“Really more than anything, we just realized there would be a lot more freedom and opportunity if we went out and did our own thing, instead of trying to rebuild someone else’s box so to speak.” said Brad Nix, COO at Path & Post.
As the Path & Post brand grew more obstacles arose when it came time to breathe more room into the business. And with a brand as well known as Path & Post, they were ready to make the changes after first addressing their team.
Path & Post’s Timeline from Franchise to Independent
5+ Years Out: Plant the seed
Brad Nix: “I think it does start with the brand. I think they need to understand who they are first of all, and what they want to be. Once they can find those answers, they need to put that into a brand and a culture, and build that system first. That’s what Becky and I have been doing for years prior to even thinking about being an independent brokerage.”
3-5 Years Out: Pose the idea to your team.
Becky Babcock: “We presented the concept to our team first, before we talked to anybody else. After we had our meeting, everybody started clapping and cheering and saying ‘it was about time,’ and ‘can we do it tomorrow?’ They were all on fire and ready to go.”
2 Years Out: Continue with consistency.
Now is the time to be more consistent than ever with your branding, team culture, processes, and mission.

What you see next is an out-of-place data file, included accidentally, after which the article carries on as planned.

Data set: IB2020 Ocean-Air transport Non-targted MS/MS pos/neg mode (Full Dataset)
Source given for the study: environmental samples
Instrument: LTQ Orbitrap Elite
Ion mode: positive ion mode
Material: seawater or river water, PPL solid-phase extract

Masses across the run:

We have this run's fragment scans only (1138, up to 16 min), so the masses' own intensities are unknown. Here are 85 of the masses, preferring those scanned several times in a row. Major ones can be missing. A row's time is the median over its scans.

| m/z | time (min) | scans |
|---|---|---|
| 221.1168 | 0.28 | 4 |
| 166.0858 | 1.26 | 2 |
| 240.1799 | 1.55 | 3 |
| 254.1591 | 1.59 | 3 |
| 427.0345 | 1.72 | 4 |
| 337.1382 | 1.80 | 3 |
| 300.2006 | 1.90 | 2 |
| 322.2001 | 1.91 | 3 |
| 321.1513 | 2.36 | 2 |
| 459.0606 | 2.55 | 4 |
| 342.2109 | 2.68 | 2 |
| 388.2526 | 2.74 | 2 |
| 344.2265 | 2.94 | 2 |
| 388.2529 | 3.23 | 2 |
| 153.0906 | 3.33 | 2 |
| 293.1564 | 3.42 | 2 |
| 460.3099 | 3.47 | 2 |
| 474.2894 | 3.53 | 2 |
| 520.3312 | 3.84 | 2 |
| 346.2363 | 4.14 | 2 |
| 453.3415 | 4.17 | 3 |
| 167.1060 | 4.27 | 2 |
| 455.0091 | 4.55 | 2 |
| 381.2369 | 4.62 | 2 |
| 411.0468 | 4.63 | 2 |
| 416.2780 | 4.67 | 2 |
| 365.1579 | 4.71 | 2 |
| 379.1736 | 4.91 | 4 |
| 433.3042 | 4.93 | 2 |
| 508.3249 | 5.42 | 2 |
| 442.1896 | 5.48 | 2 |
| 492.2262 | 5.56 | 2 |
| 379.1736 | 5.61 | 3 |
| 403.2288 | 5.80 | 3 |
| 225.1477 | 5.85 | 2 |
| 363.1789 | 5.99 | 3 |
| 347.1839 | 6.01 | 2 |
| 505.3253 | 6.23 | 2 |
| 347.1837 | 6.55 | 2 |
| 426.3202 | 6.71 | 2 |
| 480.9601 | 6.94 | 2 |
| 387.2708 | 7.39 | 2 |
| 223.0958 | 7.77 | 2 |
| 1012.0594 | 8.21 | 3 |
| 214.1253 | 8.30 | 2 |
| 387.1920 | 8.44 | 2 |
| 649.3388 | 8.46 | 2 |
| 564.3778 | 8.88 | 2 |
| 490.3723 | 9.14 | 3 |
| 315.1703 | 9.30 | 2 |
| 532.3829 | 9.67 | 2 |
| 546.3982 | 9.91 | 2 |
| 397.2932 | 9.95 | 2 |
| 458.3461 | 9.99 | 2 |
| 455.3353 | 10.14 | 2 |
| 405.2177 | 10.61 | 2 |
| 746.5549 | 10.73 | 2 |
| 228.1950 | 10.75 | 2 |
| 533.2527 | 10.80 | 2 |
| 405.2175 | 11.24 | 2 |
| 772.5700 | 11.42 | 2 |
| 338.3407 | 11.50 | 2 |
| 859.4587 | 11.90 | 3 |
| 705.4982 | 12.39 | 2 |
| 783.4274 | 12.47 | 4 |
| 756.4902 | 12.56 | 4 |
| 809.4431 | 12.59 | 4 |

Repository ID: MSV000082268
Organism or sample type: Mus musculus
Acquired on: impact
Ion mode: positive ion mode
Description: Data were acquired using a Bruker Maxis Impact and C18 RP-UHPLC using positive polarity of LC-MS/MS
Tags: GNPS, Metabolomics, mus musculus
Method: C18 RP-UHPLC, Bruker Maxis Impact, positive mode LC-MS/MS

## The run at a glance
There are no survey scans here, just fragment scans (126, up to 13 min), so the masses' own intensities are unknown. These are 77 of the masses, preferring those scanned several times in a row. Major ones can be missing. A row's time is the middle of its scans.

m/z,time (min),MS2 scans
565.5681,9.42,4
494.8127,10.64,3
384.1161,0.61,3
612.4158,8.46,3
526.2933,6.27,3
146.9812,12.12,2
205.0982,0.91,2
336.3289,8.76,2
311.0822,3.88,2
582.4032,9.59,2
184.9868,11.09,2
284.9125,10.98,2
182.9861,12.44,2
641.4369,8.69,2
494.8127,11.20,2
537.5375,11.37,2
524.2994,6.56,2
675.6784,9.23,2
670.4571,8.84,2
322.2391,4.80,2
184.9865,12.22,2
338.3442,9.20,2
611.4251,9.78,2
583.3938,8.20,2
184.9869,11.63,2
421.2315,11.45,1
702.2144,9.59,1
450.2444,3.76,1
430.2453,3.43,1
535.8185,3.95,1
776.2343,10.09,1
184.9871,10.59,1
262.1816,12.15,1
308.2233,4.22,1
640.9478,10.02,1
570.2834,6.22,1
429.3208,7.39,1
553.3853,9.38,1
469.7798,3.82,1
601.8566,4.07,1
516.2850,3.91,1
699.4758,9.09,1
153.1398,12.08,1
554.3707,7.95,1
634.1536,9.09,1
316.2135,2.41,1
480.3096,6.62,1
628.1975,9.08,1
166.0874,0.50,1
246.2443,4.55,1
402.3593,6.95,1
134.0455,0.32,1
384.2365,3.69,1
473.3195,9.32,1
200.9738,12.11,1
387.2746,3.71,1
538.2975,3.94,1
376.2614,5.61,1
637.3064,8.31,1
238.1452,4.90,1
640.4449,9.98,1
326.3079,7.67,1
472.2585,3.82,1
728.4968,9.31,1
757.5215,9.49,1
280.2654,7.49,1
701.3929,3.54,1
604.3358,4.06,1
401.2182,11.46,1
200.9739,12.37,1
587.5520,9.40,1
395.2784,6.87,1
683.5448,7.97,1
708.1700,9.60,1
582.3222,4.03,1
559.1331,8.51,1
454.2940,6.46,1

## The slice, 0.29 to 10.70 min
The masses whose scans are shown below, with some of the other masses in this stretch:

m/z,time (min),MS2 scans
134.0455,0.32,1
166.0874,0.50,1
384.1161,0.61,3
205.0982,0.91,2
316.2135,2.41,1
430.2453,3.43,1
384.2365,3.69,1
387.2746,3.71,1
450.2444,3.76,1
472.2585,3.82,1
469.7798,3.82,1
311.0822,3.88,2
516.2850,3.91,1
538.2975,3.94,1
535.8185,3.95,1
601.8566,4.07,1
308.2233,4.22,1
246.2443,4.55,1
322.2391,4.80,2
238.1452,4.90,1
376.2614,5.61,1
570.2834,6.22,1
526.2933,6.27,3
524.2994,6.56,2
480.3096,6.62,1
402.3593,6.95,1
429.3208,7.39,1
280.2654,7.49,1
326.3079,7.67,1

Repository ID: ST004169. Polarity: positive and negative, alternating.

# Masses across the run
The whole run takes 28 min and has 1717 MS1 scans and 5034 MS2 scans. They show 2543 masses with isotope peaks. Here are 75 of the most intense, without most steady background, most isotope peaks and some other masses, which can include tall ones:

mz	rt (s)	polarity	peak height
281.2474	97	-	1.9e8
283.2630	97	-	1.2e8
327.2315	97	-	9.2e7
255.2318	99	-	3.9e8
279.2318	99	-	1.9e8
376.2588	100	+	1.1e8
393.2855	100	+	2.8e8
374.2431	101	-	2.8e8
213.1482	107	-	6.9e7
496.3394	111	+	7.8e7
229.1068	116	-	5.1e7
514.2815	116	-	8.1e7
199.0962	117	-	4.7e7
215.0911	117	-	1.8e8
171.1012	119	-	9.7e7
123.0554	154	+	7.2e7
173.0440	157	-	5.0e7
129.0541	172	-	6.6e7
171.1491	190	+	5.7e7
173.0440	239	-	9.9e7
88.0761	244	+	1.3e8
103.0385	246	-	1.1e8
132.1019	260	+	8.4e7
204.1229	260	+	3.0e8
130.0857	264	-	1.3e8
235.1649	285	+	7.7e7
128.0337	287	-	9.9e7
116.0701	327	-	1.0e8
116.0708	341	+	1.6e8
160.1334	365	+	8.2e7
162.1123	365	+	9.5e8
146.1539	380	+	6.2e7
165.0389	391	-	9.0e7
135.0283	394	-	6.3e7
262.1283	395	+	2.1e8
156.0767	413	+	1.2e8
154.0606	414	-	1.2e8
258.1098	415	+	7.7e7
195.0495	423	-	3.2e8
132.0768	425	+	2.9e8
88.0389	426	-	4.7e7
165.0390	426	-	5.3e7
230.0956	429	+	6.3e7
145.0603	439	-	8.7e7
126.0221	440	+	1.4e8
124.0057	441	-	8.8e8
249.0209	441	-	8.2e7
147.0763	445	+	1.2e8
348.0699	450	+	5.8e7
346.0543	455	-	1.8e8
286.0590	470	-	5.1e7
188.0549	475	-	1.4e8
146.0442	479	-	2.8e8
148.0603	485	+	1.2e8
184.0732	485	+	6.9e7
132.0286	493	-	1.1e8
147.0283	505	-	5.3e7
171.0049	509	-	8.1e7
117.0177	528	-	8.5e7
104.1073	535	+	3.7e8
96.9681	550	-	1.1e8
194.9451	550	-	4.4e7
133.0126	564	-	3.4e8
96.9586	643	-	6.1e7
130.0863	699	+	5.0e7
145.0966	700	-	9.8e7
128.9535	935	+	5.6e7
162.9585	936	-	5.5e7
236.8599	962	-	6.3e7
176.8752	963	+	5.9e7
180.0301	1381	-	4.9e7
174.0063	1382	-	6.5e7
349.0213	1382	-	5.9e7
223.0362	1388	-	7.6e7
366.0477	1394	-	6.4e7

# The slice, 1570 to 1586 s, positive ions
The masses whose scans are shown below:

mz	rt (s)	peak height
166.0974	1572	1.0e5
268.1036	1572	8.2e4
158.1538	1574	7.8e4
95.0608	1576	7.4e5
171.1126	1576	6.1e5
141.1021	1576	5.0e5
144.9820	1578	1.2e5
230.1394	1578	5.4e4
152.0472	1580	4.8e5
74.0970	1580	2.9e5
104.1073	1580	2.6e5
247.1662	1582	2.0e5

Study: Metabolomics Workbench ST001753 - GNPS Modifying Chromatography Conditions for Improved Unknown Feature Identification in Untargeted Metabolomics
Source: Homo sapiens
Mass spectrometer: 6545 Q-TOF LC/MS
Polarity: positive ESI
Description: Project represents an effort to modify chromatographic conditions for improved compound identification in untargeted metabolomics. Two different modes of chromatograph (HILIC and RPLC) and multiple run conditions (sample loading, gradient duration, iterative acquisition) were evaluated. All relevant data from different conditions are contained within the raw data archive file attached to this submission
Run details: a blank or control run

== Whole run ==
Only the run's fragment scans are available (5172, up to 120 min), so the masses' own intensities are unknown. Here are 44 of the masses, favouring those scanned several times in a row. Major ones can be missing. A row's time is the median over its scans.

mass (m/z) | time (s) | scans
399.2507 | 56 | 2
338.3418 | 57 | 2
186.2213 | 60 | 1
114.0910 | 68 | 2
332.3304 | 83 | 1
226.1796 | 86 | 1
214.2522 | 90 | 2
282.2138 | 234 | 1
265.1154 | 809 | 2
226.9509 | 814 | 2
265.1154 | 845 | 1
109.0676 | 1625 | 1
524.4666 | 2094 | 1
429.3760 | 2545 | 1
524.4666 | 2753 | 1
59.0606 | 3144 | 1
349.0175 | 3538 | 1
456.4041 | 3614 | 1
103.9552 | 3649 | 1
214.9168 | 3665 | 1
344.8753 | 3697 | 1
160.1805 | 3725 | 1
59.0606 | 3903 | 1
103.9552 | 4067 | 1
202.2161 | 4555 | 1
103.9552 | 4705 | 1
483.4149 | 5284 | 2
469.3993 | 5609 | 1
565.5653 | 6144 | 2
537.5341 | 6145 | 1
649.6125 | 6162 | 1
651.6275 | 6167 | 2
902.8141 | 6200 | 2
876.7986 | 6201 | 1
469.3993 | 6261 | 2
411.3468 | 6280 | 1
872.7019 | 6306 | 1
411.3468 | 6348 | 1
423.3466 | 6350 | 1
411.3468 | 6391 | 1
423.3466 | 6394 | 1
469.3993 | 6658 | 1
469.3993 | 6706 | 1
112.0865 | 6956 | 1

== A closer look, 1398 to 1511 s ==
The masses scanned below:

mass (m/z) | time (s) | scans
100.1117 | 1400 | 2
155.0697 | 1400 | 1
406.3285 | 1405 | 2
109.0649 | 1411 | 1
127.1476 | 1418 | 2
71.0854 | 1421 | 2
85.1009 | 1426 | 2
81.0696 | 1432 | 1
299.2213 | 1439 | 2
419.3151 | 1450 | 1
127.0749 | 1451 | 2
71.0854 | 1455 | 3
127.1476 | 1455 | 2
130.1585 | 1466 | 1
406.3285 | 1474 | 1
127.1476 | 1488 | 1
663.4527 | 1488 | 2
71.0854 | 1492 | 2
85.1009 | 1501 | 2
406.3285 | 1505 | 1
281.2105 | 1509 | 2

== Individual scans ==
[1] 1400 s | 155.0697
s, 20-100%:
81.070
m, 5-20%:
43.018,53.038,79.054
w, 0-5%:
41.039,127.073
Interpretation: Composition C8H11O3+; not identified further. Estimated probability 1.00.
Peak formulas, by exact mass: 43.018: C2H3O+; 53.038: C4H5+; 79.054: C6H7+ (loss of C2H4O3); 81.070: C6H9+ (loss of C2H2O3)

1 Year Out: Be transparent with your broker.
Path & Post was able to speak to their broker awhile before the actual transition occurred. This allowed them to make long term plans, and continue good working relationships between local businesses. Always good practice in any business to build bridges in these situations.
6 months out: Fill in the blanks (provide your own resources).
Brad Nix: “For us, we had to replace the accounting and compliance piece that the broker was providing. We chose a tool called Brokermint to do that, and we started setting that up months before.”
<6 months out: Finalize your external communications plan.
Finalize how you will announce your own independent brokerage, but also how to do so in a way that serves both you and the franchise you are leaving.
Key Piece of the Puzzle: Technology Partner
To begin this entire process, Brad insisted on the importance of branding. After all, this is the reason many people are a part of a larger franchise; for the name and reputation.
But like many real estate businesses over the past few years, the move to independent brokerage is more than a personal decision. It’s part of a larger national trend demanding more local.
“It’s all about the movement to eating local, drinking local, shopping local, and now we’re real estate-ing local,” said Nix.
Branding is the foundation you need before even considering going independent, but technology is the vehicle that will get you there.
The right technology allows your team the freedom of powerful processes individual to its owners.
“The software enabled us to run our team the way we now run a brokerage, and empowered us to build our system in order to make that change,” said Nix.
There is something powerful in technology. And if you plan on going independent, then the tech you choose has the potential to be a powerful new partner.